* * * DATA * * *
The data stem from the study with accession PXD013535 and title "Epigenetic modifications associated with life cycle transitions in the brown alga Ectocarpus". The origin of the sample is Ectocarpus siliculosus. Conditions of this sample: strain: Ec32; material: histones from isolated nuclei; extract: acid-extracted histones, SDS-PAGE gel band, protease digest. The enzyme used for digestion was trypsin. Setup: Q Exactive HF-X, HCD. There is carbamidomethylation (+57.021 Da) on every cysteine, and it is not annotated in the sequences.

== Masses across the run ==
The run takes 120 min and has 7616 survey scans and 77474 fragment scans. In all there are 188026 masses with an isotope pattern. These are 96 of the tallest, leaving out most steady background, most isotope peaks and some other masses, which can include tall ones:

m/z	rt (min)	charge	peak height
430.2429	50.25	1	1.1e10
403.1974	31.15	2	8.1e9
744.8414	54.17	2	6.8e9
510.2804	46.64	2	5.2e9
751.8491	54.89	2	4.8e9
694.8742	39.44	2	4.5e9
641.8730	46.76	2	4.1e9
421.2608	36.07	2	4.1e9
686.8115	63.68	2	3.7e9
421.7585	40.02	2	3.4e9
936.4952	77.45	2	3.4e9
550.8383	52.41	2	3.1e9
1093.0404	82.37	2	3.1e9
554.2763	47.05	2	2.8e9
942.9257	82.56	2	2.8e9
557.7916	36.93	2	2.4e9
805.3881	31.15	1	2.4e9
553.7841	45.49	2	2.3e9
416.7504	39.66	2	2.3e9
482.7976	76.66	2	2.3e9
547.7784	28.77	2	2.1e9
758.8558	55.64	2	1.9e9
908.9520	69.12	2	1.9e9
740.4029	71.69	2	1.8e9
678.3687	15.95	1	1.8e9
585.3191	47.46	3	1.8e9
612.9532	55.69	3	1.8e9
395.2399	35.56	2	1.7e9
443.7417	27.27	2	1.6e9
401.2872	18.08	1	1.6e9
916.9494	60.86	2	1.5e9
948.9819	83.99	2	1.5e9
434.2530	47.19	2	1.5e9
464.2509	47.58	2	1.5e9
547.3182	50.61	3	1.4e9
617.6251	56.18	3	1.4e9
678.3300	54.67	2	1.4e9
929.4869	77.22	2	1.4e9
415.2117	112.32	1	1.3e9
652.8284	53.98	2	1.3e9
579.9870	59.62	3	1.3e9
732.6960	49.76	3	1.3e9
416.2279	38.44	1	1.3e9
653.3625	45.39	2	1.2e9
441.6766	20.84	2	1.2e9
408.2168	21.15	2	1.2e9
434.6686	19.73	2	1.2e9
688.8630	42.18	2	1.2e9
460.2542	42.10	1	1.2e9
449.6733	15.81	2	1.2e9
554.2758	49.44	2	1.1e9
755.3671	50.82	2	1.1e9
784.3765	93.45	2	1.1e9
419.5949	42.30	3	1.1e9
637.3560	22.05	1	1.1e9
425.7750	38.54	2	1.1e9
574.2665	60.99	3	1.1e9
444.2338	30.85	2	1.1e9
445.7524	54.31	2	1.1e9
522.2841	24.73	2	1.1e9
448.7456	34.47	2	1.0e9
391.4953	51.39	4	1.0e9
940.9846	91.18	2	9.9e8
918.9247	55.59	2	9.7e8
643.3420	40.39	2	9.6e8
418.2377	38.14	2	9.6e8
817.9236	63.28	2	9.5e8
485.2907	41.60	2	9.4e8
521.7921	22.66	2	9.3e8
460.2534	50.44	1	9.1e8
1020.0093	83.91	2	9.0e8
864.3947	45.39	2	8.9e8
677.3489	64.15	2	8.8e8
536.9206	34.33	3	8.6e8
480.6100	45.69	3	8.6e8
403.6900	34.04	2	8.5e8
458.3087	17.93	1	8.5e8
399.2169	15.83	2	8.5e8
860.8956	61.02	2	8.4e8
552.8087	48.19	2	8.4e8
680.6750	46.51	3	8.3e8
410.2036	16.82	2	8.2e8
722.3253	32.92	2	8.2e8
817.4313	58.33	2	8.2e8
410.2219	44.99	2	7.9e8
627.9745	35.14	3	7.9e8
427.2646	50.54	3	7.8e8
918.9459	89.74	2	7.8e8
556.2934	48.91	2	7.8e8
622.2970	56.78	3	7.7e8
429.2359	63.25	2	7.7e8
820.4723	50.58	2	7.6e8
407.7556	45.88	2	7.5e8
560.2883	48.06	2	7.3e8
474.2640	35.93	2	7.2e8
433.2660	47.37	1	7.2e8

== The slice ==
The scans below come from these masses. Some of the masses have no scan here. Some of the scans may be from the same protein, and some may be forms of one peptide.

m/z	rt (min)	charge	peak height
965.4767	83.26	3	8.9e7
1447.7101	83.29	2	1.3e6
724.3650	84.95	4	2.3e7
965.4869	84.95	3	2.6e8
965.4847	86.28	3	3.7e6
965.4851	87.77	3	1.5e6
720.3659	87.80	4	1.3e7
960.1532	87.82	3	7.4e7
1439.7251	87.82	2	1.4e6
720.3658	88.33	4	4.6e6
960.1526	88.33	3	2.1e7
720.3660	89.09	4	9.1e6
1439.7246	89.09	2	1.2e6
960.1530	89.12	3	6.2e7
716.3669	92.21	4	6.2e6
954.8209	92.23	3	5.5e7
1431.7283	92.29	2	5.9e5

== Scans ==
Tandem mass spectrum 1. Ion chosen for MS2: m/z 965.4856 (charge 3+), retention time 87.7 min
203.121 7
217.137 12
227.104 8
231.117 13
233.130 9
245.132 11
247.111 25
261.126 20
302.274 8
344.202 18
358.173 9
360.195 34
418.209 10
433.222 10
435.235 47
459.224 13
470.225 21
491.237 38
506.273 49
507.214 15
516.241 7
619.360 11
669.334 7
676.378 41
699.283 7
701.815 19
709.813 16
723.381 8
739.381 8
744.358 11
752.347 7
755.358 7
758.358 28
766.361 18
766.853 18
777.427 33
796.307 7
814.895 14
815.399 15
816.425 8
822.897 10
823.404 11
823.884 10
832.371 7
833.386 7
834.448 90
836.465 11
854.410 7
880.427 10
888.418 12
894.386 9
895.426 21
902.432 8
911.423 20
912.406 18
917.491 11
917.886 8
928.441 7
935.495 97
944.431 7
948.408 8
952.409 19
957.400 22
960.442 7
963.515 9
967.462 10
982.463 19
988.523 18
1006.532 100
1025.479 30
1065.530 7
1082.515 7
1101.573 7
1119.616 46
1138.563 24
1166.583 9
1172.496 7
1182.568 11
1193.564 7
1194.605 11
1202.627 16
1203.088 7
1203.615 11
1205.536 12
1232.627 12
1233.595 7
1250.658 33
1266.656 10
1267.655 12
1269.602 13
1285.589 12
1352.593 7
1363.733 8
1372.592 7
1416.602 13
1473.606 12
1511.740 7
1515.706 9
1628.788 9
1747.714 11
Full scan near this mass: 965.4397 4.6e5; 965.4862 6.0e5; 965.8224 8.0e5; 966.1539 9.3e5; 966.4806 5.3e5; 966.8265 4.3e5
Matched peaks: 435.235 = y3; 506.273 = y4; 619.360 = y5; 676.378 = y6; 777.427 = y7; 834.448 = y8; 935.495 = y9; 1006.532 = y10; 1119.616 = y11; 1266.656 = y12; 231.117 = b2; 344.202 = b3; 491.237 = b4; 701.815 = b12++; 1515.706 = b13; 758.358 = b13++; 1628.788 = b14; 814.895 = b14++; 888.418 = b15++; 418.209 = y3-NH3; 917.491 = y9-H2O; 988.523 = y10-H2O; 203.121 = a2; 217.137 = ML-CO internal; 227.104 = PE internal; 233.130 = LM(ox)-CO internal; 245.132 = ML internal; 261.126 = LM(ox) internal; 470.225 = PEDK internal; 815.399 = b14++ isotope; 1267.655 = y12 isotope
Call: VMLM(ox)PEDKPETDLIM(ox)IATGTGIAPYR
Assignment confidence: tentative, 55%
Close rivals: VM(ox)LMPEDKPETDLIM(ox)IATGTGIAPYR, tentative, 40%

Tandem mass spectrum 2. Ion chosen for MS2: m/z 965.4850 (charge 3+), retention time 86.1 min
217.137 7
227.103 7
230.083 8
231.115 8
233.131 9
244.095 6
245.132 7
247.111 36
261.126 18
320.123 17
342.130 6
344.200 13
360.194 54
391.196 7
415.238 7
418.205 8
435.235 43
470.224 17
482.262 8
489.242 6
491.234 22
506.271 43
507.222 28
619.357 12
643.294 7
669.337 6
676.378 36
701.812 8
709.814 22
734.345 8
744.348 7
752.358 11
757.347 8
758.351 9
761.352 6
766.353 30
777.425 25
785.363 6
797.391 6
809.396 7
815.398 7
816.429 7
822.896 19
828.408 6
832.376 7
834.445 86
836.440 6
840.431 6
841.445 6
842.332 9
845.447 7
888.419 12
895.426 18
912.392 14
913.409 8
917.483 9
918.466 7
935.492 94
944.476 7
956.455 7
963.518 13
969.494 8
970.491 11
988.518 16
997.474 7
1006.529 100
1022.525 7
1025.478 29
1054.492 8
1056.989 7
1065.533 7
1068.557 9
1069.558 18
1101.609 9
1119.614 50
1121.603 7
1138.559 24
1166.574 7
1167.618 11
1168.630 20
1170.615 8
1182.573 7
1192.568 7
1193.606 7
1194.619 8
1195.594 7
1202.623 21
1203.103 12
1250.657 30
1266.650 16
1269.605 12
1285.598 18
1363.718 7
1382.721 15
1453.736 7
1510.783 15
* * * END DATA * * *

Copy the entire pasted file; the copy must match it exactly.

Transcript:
The data stem from the study with accession PXD013535 and title "Epigenetic modifications associated with life cycle transitions in the brown alga Ectocarpus". The origin of the sample is Ectocarpus siliculosus. Conditions of this sample: strain: Ec32; material: histones from isolated nuclei; extract: acid-extracted histones, SDS-PAGE gel band, protease digest. The enzyme used for digestion was trypsin. Setup: Q Exactive HF-X, HCD. There is carbamidomethylation (+57.021 Da) on every cysteine, and it is not annotated in the sequences.

== Masses across the run ==
The run takes 120 min and has 7616 survey scans and 77474 fragment scans. In all there are 188026 masses with an isotope pattern. These are 96 of the tallest, leaving out most steady background, most isotope peaks and some other masses, which can include tall ones:

m/z	rt (min)	charge	peak height
430.2429	50.25	1	1.1e10
403.1974	31.15	2	8.1e9
744.8414	54.17	2	6.8e9
510.2804	46.64	2	5.2e9
751.8491	54.89	2	4.8e9
694.8742	39.44	2	4.5e9
641.8730	46.76	2	4.1e9
421.2608	36.07	2	4.1e9
686.8115	63.68	2	3.7e9
421.7585	40.02	2	3.4e9
936.4952	77.45	2	3.4e9
550.8383	52.41	2	3.1e9
1093.0404	82.37	2	3.1e9
554.2763	47.05	2	2.8e9
942.9257	82.56	2	2.8e9
557.7916	36.93	2	2.4e9
805.3881	31.15	1	2.4e9
553.7841	45.49	2	2.3e9
416.7504	39.66	2	2.3e9
482.7976	76.66	2	2.3e9
547.7784	28.77	2	2.1e9
758.8558	55.64	2	1.9e9
908.9520	69.12	2	1.9e9
740.4029	71.69	2	1.8e9
678.3687	15.95	1	1.8e9
585.3191	47.46	3	1.8e9
612.9532	55.69	3	1.8e9
395.2399	35.56	2	1.7e9
443.7417	27.27	2	1.6e9
401.2872	18.08	1	1.6e9
916.9494	60.86	2	1.5e9
948.9819	83.99	2	1.5e9
434.2530	47.19	2	1.5e9
464.2509	47.58	2	1.5e9
547.3182	50.61	3	1.4e9
617.6251	56.18	3	1.4e9
678.3300	54.67	2	1.4e9
929.4869	77.22	2	1.4e9
415.2117	112.32	1	1.3e9
652.8284	53.98	2	1.3e9
579.9870	59.62	3	1.3e9
732.6960	49.76	3	1.3e9
416.2279	38.44	1	1.3e9
653.3625	45.39	2	1.2e9
441.6766	20.84	2	1.2e9
408.2168	21.15	2	1.2e9
434.6686	19.73	2	1.2e9
688.8630	42.18	2	1.2e9
460.2542	42.10	1	1.2e9
449.6733	15.81	2	1.2e9
554.2758	49.44	2	1.1e9
755.3671	50.82	2	1.1e9
784.3765	93.45	2	1.1e9
419.5949	42.30	3	1.1e9
637.3560	22.05	1	1.1e9
425.7750	38.54	2	1.1e9
574.2665	60.99	3	1.1e9
444.2338	30.85	2	1.1e9
445.7524	54.31	2	1.1e9
522.2841	24.73	2	1.1e9
448.7456	34.47	2	1.0e9
391.4953	51.39	4	1.0e9
940.9846	91.18	2	9.9e8
918.9247	55.59	2	9.7e8
643.3420	40.39	2	9.6e8
418.2377	38.14	2	9.6e8
817.9236	63.28	2	9.5e8
485.2907	41.60	2	9.4e8
521.7921	22.66	2	9.3e8
460.2534	50.44	1	9.1e8
1020.0093	83.91	2	9.0e8
864.3947	45.39	2	8.9e8
677.3489	64.15	2	8.8e8
536.9206	34.33	3	8.6e8
480.6100	45.69	3	8.6e8
403.6900	34.04	2	8.5e8
458.3087	17.93	1	8.5e8
399.2169	15.83	2	8.5e8
860.8956	61.02	2	8.4e8
552.8087	48.19	2	8.4e8
680.6750	46.51	3	8.3e8
410.2036	16.82	2	8.2e8
722.3253	32.92	2	8.2e8
817.4313	58.33	2	8.2e8
410.2219	44.99	2	7.9e8
627.9745	35.14	3	7.9e8
427.2646	50.54	3	7.8e8
918.9459	89.74	2	7.8e8
556.2934	48.91	2	7.8e8
622.2970	56.78	3	7.7e8
429.2359	63.25	2	7.7e8
820.4723	50.58	2	7.6e8
407.7556	45.88	2	7.5e8
560.2883	48.06	2	7.3e8
474.2640	35.93	2	7.2e8
433.2660	47.37	1	7.2e8

== The slice ==
The scans below come from these masses. Some of the masses have no scan here. Some of the scans may be from the same protein, and some may be forms of one peptide.

m/z	rt (min)	charge	peak height
965.4767	83.26	3	8.9e7
1447.7101	83.29	2	1.3e6
724.3650	84.95	4	2.3e7
965.4869	84.95	3	2.6e8
965.4847	86.28	3	3.7e6
965.4851	87.77	3	1.5e6
720.3659	87.80	4	1.3e7
960.1532	87.82	3	7.4e7
1439.7251	87.82	2	1.4e6
720.3658	88.33	4	4.6e6
960.1526	88.33	3	2.1e7
720.3660	89.09	4	9.1e6
1439.7246	89.09	2	1.2e6
960.1530	89.12	3	6.2e7
716.3669	92.21	4	6.2e6
954.8209	92.23	3	5.5e7
1431.7283	92.29	2	5.9e5

== Scans ==
Tandem mass spectrum 1. Ion chosen for MS2: m/z 965.4856 (charge 3+), retention time 87.7 min
203.121 7
217.137 12
227.104 8
231.117 13
233.130 9
245.132 11
247.111 25
261.126 20
302.274 8
344.202 18
358.173 9
360.195 34
418.209 10
433.222 10
435.235 47
459.224 13
470.225 21
491.237 38
506.273 49
507.214 15
516.241 7
619.360 11
669.334 7
676.378 41
699.283 7
701.815 19
709.813 16
723.381 8
739.381 8
744.358 11
752.347 7
755.358 7
758.358 28
766.361 18
766.853 18
777.427 33
796.307 7
814.895 14
815.399 15
816.425 8
822.897 10
823.404 11
823.884 10
832.371 7
833.386 7
834.448 90
836.465 11
854.410 7
880.427 10
888.418 12
894.386 9
895.426 21
902.432 8
911.423 20
912.406 18
917.491 11
917.886 8
928.441 7
935.495 97
944.431 7
948.408 8
952.409 19
957.400 22
960.442 7
963.515 9
967.462 10
982.463 19
988.523 18
1006.532 100
1025.479 30
1065.530 7
1082.515 7
1101.573 7
1119.616 46
1138.563 24
1166.583 9
1172.496 7
1182.568 11
1193.564 7
1194.605 11
1202.627 16
1203.088 7
1203.615 11
1205.536 12
1232.627 12
1233.595 7
1250.658 33
1266.656 10
1267.655 12
1269.602 13
1285.589 12
1352.593 7
1363.733 8
1372.592 7
1416.602 13
1473.606 12
1511.740 7
1515.706 9
1628.788 9
1747.714 11
Full scan near this mass: 965.4397 4.6e5; 965.4862 6.0e5; 965.8224 8.0e5; 966.1539 9.3e5; 966.4806 5.3e5; 966.8265 4.3e5
Matched peaks: 435.235 = y3; 506.273 = y4; 619.360 = y5; 676.378 = y6; 777.427 = y7; 834.448 = y8; 935.495 = y9; 1006.532 = y10; 1119.616 = y11; 1266.656 = y12; 231.117 = b2; 344.202 = b3; 491.237 = b4; 701.815 = b12++; 1515.706 = b13; 758.358 = b13++; 1628.788 = b14; 814.895 = b14++; 888.418 = b15++; 418.209 = y3-NH3; 917.491 = y9-H2O; 988.523 = y10-H2O; 203.121 = a2; 217.137 = ML-CO internal; 227.104 = PE internal; 233.130 = LM(ox)-CO internal; 245.132 = ML internal; 261.126 = LM(ox) internal; 470.225 = PEDK internal; 815.399 = b14++ isotope; 1267.655 = y12 isotope
Call: VMLM(ox)PEDKPETDLIM(ox)IATGTGIAPYR
Assignment confidence: tentative, 55%
Close rivals: VM(ox)LMPEDKPETDLIM(ox)IATGTGIAPYR, tentative, 40%

Tandem mass spectrum 2. Ion chosen for MS2: m/z 965.4850 (charge 3+), retention time 86.1 min
217.137 7
227.103 7
230.083 8
231.115 8
233.131 9
244.095 6
245.132 7
247.111 36
261.126 18
320.123 17
342.130 6
344.200 13
360.194 54
391.196 7
415.238 7
418.205 8
435.235 43
470.224 17
482.262 8
489.242 6
491.234 22
506.271 43
507.222 28
619.357 12
643.294 7
669.337 6
676.378 36
701.812 8
709.814 22
734.345 8
744.348 7
752.358 11
757.347 8
758.351 9
761.352 6
766.353 30
777.425 25
785.363 6
797.391 6
809.396 7
815.398 7
816.429 7
822.896 19
828.408 6
832.376 7
834.445 86
836.440 6
840.431 6
841.445 6
842.332 9
845.447 7
888.419 12
895.426 18
912.392 14
913.409 8
917.483 9
918.466 7
935.492 94
944.476 7
956.455 7
963.518 13
969.494 8
970.491 11
988.518 16
997.474 7
1006.529 100
1022.525 7
1025.478 29
1054.492 8
1056.989 7
1065.533 7
1068.557 9
1069.558 18
1101.609 9
1119.614 50
1121.603 7
1138.559 24
1166.574 7
1167.618 11
1168.630 20
1170.615 8
1182.573 7
1192.568 7
1193.606 7
1194.619 8
1195.594 7
1202.623 21
1203.103 12
1250.657 30
1266.650 16
1269.605 12
1285.598 18
1363.718 7
1382.721 15
1453.736 7
1510.783 15